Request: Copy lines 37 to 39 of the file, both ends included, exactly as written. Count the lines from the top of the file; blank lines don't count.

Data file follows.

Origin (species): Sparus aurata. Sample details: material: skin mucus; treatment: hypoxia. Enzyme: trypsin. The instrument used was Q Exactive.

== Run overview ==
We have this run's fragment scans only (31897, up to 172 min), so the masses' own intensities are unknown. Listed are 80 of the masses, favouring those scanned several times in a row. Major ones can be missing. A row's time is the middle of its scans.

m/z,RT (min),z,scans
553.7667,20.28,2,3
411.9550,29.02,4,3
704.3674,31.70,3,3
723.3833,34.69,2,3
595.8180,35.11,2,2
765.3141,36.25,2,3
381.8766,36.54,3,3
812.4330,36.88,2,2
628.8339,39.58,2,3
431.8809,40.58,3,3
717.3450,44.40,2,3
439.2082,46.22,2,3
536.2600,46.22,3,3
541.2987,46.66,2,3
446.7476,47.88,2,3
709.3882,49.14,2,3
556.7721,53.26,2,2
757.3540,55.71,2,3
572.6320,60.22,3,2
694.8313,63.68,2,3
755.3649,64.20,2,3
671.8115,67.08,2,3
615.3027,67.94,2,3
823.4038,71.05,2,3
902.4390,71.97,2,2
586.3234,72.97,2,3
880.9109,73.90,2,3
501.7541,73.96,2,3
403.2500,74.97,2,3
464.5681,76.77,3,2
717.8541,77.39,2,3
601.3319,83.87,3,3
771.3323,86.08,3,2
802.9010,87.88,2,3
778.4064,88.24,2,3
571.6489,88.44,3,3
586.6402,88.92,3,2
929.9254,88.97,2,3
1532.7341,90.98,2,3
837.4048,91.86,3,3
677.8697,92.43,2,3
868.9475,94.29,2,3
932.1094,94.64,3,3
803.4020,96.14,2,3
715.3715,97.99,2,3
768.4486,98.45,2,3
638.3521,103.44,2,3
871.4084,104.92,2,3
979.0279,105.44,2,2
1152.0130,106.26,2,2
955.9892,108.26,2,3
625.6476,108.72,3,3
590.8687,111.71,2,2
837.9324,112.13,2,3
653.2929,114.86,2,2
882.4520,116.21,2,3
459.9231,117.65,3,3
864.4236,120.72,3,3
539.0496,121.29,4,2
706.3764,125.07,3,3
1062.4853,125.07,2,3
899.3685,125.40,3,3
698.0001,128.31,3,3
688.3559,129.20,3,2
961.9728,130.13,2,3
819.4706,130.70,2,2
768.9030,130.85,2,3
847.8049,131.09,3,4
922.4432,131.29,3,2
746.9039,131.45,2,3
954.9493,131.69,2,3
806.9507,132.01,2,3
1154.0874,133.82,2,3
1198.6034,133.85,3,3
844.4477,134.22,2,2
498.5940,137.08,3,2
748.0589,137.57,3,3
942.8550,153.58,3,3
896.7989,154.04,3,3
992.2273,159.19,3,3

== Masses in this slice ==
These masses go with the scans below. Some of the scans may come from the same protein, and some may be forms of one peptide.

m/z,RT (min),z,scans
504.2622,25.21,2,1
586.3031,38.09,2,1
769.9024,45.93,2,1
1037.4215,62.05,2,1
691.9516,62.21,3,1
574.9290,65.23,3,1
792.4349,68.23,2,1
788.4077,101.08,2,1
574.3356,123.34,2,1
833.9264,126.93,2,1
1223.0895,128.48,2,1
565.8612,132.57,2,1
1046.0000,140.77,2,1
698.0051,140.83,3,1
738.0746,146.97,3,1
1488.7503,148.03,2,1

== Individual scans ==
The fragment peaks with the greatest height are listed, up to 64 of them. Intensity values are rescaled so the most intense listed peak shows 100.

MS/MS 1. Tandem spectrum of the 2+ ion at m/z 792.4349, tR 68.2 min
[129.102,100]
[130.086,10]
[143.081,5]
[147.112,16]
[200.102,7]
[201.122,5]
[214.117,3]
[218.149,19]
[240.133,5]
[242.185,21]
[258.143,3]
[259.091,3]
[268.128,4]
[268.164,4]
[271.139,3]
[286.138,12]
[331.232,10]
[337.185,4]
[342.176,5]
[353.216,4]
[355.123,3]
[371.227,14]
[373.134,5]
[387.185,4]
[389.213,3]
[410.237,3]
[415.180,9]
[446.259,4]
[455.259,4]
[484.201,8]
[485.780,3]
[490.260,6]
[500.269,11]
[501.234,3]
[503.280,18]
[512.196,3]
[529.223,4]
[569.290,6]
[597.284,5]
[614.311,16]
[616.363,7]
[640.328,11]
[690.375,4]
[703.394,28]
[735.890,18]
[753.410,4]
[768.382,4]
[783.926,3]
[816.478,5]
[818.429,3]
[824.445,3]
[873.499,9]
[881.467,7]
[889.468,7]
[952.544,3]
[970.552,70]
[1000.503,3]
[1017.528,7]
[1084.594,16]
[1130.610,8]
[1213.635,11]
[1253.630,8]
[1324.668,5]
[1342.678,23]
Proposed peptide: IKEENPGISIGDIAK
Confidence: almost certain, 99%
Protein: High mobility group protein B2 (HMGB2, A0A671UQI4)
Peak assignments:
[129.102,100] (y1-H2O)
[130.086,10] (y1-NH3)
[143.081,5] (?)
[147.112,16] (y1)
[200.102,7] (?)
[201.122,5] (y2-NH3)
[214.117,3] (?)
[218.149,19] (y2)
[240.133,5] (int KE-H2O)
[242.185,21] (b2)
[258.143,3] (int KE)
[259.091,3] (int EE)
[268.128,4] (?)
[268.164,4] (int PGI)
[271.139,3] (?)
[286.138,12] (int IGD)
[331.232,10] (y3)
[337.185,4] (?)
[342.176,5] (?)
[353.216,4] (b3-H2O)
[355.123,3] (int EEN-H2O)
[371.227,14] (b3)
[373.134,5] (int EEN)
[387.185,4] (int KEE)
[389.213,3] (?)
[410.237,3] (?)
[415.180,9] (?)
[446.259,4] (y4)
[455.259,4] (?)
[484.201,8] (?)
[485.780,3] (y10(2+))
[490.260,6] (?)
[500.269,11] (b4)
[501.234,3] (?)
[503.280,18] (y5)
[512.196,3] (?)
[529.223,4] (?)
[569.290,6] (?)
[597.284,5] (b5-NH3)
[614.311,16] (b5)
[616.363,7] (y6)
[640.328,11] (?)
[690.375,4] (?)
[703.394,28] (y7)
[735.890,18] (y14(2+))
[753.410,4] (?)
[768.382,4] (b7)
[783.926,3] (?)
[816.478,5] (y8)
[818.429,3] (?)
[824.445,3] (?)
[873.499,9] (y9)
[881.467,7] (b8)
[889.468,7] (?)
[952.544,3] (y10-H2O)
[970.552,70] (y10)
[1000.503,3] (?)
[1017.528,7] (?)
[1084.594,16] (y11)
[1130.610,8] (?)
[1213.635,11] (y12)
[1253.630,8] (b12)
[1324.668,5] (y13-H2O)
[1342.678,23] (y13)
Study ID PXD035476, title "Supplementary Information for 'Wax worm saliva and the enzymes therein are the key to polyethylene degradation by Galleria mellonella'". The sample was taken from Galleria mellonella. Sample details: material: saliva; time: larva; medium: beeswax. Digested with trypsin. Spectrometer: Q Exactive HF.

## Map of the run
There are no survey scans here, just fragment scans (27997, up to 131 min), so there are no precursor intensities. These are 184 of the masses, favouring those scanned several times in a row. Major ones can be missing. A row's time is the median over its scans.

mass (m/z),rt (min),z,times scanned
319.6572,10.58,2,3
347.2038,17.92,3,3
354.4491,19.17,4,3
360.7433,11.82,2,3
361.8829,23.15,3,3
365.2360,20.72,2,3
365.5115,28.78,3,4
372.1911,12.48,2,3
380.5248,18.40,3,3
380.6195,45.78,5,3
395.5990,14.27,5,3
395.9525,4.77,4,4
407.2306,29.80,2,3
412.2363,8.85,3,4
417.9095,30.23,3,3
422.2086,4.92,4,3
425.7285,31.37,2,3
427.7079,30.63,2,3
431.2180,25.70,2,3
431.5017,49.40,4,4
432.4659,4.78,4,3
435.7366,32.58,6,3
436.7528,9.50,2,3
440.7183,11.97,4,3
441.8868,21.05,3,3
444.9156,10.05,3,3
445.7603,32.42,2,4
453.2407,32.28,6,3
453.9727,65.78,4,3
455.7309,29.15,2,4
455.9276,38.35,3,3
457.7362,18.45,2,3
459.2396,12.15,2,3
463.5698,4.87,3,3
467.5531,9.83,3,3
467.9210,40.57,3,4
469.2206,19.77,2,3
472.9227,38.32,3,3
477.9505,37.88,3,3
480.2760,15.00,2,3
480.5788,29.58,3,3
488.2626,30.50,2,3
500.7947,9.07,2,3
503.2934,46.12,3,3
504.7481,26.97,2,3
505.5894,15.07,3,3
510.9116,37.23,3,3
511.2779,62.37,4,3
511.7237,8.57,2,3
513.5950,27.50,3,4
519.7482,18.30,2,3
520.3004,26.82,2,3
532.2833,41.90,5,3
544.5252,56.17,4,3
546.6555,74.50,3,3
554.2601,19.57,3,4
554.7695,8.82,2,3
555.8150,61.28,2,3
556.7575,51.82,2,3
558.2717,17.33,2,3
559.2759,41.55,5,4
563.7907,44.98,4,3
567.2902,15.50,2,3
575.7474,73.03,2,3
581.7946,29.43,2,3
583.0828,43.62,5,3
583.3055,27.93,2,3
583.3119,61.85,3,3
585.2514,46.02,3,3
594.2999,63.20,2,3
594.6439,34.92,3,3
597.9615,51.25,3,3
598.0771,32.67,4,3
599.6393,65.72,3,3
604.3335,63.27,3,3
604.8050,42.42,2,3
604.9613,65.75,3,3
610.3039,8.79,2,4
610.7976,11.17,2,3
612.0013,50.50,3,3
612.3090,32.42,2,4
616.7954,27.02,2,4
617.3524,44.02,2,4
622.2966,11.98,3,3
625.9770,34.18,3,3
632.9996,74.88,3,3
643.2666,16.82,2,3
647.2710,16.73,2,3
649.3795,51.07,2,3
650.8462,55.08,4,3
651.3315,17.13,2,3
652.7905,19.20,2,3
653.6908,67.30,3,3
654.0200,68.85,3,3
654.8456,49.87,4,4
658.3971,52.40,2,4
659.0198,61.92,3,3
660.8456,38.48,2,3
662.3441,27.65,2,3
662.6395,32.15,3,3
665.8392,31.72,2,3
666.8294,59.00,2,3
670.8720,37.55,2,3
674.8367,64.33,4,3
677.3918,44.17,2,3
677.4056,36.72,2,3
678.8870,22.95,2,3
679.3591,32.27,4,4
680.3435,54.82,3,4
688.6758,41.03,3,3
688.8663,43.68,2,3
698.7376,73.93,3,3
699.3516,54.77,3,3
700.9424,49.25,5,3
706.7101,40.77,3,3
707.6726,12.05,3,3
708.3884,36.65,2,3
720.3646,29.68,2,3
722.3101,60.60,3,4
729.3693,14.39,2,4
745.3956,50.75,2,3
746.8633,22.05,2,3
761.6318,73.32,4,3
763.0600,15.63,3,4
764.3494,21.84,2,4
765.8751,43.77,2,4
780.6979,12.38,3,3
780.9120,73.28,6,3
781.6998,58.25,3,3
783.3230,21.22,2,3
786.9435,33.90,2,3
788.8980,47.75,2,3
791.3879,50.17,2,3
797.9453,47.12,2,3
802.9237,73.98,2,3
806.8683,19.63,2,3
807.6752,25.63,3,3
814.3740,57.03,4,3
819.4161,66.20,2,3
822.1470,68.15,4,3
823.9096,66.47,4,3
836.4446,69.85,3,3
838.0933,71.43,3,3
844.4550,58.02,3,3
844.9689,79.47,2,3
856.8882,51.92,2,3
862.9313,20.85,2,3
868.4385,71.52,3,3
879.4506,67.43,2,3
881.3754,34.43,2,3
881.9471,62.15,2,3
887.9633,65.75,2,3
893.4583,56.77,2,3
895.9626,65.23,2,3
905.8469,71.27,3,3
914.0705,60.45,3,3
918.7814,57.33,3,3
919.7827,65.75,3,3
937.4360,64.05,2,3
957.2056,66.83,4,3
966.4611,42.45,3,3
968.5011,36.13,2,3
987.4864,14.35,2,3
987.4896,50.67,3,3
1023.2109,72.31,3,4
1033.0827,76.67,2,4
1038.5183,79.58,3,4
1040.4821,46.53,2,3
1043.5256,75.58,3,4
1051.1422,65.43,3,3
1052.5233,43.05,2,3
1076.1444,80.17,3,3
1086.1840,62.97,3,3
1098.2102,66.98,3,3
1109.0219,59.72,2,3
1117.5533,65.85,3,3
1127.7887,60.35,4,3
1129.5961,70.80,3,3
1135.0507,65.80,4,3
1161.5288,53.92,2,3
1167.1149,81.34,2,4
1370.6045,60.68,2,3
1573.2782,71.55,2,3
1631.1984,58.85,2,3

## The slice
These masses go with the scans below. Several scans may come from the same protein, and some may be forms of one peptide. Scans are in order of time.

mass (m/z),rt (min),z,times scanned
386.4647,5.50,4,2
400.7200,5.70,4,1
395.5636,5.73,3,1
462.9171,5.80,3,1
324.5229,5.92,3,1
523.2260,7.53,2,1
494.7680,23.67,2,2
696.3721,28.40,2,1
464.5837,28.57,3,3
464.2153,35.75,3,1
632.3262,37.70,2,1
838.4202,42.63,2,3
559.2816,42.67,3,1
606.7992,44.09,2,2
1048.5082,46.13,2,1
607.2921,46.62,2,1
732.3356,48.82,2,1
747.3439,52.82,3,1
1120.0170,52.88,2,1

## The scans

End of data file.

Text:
771.3323,86.08,3,2
802.9010,87.88,2,3
778.4064,88.24,2,3